It’s important to know the location and rates of your local landfill, as you’ll be visiting it often. Anything that cannot be reused, recycled, composted, or burned will eventually need to make its way here, but the amount of those items will be entirely dependent on you. Like recyclables, bagged garbage will need to be stored on the homestead until you have time to take it to the landfill. Take the necessary precautions to make sure it isn’t scattered across your property by scavengers.
There are some household items that not only can't be recycled or reused, they can’t go to the landfill either. These items have to be disposed of at a hazardous waste facility. To the best of your ability, reduce your consumption of the following items, and when you do use them, dispose of them according to your city's laws:
- Light bulbs
- Used motor oil
Another often overlooked item that should not be tossed away haphazardly is unused or expired medication. Make sure to dispose of medication responsibly — it cannot go in the trash can or down the toilet.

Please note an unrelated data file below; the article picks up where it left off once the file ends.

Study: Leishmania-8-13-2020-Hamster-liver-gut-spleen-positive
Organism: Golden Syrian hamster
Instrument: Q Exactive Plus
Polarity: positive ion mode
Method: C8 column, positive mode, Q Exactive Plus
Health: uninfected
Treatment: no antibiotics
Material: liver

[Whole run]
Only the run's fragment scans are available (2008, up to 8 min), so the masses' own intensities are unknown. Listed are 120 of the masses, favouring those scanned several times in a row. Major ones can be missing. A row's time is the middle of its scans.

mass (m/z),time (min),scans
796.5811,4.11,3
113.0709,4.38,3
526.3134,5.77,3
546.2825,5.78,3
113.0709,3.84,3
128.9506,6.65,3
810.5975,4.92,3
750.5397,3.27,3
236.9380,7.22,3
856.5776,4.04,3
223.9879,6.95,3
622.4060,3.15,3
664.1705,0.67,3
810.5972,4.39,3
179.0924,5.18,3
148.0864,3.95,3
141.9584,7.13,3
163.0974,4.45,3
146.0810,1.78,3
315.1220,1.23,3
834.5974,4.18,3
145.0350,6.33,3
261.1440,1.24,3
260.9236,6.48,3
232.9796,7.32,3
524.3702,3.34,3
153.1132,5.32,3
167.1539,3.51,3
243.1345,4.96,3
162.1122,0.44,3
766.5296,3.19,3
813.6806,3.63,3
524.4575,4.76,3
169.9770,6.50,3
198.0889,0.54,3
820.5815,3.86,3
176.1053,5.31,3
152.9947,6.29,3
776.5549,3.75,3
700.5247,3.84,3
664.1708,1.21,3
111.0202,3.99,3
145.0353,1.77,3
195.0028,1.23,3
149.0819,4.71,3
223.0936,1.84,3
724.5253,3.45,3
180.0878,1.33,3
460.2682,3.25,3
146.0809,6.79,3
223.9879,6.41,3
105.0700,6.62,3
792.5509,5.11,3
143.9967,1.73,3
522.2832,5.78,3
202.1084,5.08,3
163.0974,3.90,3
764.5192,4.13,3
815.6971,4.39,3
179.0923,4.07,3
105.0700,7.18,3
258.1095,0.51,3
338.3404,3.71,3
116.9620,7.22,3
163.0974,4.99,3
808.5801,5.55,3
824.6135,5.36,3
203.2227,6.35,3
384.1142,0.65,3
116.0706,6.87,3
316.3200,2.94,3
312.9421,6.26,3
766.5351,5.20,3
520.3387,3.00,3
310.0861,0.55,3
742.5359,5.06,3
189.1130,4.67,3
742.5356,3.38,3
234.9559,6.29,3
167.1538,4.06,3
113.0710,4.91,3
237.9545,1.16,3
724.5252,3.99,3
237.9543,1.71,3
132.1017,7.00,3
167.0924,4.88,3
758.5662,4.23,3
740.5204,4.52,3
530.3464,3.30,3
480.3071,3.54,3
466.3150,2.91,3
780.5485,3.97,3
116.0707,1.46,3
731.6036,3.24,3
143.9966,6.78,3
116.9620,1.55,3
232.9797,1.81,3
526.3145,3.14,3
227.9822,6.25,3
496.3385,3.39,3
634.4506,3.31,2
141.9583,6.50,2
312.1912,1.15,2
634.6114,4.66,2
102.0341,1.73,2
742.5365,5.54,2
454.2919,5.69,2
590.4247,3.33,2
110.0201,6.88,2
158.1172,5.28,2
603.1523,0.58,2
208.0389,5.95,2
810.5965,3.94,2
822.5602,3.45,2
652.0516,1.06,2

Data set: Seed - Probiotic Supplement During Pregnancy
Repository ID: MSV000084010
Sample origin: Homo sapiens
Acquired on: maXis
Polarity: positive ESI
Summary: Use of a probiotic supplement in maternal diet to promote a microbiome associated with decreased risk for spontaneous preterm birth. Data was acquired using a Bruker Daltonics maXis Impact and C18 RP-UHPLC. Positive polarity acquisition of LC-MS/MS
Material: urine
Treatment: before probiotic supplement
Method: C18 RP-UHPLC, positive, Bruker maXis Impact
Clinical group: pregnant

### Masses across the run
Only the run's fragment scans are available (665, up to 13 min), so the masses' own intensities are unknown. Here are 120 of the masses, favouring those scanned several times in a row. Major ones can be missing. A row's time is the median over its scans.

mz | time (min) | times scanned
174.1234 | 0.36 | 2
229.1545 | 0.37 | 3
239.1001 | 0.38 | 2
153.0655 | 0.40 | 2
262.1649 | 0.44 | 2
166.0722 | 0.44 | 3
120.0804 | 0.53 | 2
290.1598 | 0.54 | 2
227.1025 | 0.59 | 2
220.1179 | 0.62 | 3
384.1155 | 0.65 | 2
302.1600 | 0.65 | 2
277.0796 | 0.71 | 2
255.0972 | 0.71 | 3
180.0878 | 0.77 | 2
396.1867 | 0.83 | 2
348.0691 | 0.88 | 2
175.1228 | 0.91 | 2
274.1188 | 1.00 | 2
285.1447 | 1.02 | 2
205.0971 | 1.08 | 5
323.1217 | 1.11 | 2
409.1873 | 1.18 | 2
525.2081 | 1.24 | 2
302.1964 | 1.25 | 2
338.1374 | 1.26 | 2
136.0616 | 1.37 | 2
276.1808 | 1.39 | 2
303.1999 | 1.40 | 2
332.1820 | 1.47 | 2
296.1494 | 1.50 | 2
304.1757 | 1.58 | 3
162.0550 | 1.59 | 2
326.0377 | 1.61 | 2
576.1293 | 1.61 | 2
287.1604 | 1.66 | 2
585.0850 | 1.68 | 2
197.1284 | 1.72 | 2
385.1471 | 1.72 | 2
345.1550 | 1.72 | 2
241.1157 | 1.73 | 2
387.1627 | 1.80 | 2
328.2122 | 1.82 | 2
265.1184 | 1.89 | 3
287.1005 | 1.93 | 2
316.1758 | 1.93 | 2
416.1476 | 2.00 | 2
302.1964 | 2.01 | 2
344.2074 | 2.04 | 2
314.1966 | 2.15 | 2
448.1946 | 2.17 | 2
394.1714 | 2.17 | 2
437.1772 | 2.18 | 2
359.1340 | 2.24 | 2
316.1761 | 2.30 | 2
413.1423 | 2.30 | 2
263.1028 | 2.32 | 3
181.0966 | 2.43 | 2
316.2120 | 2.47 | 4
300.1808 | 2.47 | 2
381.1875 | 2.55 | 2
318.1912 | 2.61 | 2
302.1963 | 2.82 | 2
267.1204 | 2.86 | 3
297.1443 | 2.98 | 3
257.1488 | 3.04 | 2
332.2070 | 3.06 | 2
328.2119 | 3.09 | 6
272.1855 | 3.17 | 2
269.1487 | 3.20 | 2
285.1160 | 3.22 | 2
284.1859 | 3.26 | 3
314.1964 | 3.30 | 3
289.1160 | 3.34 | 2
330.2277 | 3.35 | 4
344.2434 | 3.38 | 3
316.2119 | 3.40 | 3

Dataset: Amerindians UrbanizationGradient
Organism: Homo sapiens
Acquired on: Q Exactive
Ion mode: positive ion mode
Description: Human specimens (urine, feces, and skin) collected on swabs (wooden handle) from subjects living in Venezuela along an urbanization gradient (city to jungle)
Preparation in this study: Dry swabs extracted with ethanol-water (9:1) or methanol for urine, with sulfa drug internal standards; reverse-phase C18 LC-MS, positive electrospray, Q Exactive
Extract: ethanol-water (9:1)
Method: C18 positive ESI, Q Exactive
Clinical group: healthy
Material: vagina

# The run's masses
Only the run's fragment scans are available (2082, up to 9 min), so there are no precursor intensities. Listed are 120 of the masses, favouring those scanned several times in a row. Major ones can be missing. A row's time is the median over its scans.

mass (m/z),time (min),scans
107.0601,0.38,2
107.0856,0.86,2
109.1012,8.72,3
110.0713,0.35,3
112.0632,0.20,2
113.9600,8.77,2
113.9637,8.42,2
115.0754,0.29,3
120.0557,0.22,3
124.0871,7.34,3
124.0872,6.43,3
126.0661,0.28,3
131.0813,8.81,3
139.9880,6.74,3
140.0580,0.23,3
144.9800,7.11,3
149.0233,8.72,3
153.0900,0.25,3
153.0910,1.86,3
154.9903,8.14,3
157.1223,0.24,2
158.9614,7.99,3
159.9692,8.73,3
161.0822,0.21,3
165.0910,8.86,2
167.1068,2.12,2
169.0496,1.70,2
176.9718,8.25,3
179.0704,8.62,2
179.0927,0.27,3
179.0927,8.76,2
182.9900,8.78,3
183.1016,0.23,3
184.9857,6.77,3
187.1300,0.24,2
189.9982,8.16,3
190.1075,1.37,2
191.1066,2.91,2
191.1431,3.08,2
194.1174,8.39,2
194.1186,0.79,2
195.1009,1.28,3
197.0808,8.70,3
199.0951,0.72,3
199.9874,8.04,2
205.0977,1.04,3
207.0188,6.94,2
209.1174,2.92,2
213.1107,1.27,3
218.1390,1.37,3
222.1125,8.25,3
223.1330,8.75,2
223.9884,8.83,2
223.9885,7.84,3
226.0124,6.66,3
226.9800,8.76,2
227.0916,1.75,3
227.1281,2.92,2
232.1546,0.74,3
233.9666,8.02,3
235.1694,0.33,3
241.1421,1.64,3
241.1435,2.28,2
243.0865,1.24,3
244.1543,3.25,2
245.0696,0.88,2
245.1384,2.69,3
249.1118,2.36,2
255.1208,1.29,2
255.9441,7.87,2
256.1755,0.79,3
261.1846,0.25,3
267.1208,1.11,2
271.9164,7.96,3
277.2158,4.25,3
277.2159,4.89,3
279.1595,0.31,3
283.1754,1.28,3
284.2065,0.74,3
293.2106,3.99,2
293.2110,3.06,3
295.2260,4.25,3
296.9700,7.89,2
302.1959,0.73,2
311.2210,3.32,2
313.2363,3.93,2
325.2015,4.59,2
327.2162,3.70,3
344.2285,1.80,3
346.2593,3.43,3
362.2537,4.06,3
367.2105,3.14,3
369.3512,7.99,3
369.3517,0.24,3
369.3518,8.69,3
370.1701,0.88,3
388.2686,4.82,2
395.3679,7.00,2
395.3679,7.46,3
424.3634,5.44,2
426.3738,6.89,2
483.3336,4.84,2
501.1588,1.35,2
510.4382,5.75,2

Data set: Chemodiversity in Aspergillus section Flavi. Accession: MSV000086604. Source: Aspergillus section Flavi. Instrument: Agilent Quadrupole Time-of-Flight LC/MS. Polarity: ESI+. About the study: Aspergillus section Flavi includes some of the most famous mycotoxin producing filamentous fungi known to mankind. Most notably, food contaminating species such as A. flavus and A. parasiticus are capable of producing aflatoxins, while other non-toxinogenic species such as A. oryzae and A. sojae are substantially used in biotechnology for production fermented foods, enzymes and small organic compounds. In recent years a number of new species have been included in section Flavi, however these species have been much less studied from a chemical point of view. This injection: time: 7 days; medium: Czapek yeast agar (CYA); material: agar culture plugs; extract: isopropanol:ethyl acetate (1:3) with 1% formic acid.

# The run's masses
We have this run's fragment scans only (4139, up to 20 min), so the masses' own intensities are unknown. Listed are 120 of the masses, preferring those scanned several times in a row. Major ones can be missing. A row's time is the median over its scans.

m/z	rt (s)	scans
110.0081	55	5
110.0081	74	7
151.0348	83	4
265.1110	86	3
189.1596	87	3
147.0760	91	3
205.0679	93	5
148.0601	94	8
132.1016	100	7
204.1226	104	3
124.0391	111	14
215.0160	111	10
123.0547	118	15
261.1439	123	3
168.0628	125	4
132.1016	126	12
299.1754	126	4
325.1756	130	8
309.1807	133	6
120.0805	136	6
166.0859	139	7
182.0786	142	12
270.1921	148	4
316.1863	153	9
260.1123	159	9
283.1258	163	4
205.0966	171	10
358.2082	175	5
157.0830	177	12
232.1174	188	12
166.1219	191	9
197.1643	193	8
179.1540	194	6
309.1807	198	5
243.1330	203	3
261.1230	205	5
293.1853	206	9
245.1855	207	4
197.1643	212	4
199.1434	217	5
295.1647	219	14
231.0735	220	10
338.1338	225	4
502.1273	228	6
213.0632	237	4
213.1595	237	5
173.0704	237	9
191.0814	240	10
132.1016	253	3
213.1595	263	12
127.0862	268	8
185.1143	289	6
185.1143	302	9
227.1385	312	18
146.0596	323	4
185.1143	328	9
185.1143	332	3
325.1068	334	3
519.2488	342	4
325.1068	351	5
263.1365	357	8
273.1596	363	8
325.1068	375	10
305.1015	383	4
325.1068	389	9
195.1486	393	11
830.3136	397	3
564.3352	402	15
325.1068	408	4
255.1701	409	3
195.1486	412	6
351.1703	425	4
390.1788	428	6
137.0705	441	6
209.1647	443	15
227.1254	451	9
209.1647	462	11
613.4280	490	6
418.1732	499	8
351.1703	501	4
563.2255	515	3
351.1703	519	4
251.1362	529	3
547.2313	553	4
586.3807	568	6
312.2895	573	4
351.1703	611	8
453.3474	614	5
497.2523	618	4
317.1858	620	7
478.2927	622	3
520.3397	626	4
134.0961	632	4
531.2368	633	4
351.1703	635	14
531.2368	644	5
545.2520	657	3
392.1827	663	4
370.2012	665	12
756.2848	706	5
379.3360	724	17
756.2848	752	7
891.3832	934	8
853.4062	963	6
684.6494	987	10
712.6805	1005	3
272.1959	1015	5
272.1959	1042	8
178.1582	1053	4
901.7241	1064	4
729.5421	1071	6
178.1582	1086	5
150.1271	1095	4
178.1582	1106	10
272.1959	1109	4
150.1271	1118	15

Let's talk more about the trash on the homestead in this video:
Trash plays a huge part in the story of our lives, but we rarely give it more than a passing thought. However, by reducing the amount of waste we create, and reusing and recycling what we do, we can make a huge impact on both the environment and our wallets — and that’s good no matter which way you bag it.
How do you manage your trash in your homestead? Please leave your tips and experiences in the comment section below!
Get to know these 10 simple tips every urban homesteader needs to see and be on the right track!